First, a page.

The tales from One Thousand and One Nights filled my childhood’s bedtime stories, and it still fascinates me until now. Suleika brings back those memories with her gameplay and theme within. This time, let me walk you guys to one of my very first board games I enjoyed the most. We will be transported to the flying carpets’ grand bazaar by the Persian rug seamed with the yarn of our favourite colour.
Fun fact time! I refer Suleika as a ‘she’ because it’s actually a female name from its Persian root. It means brilliant beauty, or you may prefer the Arabic denotation, “bright and fair”. Whatever you pick, it fits perfectly with the depiction of this game.
Disclaimer: I am an avid euro gamer and a hardcore Legend of the Five Rings LCG player. I am not a fan of solo game/variant. This statement will give you an overview of what kind of bias I might have while writing.
A recap on how to play Suleika
To set up Suleika, we just need to prepare the board and place Omar in the middle of the 7×7 board. Each player gets the equal amount of coins and carpets. The number of carpets depends on the number of players.
Suleika is played over rounds, and within the round, each player takes turns to reposition Omar, roll the die, and place his/her flying carpet on the board. We can rotate Omar at maximum 90° making him face another direction. After the die is cast, Omar will move as many squares as the indicated die value. If Omar reaches the board’s edge, simply follow the curve painted for further steps. It looks as easy as ABC, but there’s a twist here.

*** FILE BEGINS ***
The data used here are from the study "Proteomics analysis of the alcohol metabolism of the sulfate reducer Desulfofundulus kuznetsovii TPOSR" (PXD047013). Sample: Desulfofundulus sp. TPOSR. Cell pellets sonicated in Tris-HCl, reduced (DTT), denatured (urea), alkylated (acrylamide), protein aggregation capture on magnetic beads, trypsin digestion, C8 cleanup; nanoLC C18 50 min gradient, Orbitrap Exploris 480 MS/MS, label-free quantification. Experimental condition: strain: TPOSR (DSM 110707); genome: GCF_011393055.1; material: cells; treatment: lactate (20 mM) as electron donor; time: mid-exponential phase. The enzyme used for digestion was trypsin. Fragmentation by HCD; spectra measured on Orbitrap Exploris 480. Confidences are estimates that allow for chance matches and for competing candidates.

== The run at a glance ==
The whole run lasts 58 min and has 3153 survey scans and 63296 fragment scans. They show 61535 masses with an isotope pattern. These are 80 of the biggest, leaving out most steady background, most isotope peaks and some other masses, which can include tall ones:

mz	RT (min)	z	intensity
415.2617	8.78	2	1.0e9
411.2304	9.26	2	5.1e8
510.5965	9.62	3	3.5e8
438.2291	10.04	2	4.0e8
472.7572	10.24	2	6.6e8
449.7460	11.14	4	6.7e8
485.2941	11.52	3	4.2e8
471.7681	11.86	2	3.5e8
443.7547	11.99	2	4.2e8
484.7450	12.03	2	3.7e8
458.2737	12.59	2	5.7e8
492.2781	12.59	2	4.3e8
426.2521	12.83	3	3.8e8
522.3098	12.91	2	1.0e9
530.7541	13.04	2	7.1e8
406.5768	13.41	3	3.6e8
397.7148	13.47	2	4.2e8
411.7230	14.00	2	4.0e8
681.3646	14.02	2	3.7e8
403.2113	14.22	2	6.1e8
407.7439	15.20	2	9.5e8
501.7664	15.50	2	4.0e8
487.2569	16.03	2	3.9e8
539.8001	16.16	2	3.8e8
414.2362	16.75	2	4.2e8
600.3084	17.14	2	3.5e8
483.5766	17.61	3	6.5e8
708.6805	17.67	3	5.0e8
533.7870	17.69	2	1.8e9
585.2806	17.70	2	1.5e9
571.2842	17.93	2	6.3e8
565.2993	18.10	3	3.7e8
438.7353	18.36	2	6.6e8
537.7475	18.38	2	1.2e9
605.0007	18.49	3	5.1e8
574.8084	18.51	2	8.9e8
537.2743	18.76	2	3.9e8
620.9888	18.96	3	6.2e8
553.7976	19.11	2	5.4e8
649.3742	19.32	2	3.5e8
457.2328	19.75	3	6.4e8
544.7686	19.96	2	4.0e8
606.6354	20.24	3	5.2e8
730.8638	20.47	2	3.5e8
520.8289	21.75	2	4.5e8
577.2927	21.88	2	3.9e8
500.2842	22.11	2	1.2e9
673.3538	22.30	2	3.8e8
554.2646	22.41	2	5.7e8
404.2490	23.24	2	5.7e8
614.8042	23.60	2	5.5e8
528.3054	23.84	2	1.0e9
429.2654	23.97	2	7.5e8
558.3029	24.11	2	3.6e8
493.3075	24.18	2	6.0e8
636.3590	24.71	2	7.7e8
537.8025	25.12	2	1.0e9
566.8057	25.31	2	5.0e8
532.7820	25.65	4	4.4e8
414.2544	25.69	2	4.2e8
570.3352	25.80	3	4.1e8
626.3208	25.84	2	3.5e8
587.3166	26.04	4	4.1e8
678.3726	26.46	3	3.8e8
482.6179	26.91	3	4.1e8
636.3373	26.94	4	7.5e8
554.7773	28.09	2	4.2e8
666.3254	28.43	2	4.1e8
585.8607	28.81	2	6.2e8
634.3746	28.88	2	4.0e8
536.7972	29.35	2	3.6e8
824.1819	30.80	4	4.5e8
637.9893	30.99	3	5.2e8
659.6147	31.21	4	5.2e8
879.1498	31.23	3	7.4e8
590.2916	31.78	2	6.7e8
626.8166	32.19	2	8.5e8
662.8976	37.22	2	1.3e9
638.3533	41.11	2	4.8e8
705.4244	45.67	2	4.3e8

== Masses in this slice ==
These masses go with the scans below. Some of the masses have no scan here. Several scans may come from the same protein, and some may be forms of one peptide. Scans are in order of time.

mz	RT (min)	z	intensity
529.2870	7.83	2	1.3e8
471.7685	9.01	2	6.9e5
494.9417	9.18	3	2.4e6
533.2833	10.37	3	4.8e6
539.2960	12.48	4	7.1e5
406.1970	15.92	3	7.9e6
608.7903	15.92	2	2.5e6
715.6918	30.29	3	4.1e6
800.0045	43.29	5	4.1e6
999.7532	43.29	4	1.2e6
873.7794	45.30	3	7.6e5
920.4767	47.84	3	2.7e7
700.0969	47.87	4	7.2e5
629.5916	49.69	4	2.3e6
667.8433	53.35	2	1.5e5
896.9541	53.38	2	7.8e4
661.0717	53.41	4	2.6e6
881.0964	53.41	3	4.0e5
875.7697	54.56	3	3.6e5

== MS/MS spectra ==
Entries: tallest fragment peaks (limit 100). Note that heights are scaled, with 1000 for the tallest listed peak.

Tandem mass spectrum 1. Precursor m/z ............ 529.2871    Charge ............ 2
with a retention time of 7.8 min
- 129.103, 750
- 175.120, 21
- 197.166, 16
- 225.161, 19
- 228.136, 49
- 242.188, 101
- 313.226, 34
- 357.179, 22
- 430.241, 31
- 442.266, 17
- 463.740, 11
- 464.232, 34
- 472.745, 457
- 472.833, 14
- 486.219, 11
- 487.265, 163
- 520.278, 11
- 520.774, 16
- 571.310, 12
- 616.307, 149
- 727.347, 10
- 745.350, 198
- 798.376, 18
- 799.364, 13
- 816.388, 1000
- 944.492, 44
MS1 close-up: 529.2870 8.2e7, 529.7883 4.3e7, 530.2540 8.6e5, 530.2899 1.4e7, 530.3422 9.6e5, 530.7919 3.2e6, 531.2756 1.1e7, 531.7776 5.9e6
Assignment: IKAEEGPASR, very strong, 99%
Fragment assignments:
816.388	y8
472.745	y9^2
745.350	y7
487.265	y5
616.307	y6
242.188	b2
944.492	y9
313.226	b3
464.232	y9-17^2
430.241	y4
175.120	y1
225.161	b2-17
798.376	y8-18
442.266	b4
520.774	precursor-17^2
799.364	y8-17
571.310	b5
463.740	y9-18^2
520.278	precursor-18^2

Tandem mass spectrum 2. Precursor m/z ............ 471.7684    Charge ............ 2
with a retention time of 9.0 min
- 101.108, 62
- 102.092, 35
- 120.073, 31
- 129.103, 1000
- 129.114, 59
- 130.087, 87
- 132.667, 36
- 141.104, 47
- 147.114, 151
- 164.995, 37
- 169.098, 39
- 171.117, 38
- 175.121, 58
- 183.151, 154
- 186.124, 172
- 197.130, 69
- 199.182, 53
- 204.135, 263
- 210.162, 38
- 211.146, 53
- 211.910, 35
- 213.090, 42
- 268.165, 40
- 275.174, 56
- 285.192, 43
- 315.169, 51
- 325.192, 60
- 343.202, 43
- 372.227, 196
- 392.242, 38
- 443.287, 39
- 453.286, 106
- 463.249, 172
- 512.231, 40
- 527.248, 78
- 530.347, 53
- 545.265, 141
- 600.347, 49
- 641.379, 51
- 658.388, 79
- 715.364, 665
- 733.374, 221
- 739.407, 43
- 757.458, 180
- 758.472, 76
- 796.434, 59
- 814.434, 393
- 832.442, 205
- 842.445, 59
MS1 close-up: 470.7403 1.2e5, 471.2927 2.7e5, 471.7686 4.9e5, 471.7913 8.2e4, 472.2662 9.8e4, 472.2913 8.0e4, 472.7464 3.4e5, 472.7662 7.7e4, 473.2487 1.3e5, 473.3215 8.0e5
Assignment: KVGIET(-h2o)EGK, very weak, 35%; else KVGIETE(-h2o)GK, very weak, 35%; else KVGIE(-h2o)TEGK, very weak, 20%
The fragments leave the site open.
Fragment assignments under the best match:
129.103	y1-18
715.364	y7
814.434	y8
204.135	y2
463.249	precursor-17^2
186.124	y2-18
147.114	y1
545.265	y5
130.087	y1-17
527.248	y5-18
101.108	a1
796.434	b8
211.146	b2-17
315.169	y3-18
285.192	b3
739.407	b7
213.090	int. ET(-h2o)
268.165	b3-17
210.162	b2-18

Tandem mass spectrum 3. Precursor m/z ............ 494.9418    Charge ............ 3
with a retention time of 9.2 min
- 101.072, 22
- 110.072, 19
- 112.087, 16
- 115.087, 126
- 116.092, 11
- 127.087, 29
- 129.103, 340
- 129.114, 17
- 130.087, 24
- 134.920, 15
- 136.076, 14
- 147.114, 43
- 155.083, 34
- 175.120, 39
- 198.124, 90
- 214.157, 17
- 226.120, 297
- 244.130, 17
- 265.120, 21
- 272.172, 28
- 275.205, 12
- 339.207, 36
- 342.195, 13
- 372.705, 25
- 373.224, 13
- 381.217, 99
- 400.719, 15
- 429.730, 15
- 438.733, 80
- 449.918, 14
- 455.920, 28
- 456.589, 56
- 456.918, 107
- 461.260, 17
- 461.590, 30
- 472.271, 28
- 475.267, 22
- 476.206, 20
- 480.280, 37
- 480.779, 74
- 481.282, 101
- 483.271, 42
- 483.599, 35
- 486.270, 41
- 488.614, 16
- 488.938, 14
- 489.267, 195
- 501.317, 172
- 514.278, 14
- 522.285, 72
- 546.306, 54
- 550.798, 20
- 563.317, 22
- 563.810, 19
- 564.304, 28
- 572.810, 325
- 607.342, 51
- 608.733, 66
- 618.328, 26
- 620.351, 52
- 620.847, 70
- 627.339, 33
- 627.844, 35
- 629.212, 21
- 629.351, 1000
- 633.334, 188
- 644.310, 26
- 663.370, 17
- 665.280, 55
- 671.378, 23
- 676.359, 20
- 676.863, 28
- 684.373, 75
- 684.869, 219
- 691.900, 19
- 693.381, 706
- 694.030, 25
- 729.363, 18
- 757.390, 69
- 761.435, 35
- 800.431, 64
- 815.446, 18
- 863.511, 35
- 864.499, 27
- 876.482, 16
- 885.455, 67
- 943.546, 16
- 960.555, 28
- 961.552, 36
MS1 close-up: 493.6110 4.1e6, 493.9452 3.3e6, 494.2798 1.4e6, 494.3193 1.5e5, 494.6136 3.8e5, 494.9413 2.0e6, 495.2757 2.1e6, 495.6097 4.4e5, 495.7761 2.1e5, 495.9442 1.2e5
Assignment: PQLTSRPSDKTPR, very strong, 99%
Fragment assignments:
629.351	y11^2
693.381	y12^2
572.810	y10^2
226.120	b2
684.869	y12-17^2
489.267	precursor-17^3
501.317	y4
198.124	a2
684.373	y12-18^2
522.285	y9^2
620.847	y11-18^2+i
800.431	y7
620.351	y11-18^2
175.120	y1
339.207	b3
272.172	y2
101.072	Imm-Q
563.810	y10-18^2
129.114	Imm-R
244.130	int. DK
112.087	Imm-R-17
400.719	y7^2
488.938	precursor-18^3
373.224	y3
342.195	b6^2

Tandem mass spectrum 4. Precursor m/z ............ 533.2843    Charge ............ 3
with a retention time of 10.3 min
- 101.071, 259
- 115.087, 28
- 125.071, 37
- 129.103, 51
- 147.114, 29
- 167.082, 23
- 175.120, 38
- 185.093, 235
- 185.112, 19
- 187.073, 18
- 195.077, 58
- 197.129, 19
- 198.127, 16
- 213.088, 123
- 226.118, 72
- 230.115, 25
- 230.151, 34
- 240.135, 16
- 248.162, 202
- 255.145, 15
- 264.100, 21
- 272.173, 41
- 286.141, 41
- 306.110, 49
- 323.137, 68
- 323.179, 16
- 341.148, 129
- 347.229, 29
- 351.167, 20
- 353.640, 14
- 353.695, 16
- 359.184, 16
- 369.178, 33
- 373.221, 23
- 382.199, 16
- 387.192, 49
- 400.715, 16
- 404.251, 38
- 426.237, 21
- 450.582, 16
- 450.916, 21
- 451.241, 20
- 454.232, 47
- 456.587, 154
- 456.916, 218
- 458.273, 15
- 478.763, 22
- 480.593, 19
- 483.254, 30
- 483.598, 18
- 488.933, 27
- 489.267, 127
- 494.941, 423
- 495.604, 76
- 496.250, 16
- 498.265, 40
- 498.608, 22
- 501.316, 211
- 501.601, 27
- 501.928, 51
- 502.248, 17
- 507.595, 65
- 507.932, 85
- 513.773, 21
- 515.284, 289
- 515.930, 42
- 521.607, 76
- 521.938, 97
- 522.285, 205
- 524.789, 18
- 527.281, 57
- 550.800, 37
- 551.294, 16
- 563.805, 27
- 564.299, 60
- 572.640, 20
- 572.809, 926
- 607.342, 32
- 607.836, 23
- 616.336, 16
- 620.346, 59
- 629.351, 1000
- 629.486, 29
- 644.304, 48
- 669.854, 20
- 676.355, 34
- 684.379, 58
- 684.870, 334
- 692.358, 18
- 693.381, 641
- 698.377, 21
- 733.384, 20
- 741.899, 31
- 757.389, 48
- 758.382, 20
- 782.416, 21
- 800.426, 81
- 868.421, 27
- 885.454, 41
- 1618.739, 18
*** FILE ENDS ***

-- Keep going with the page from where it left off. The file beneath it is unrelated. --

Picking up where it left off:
Whenever Omar lands on a carpet owned by your rival, you have to pay equal to the number of continuous squares his/her rugs covering. If you are not careful, this can easily squeeze your money out of your pocket. After you pay any necessary tax, it’s time to place your own carpet on board. By doing this, you can cover other players’ toupee (and this is important).
The game ends when all carpets are placed on the board. Each player counts the money they have left and the total of their visible rugs’ squares on the bazaar board. One square and one gold contribute one point. Whoever gets the most points wins the game.
How I feel about Suleika
My overall experience with this game is fantastic. My first escapade with Omar dated back five years after Suleika initial release in 2008. Some of you may be accompanied by Assam instead when strolling through the bazaar of the flying carpets. He comes with the box of Marrakech, a reprint from Gigamic in 2010. Nevertheless, I am sure both of them are good companions for us.
My first impression with Suleika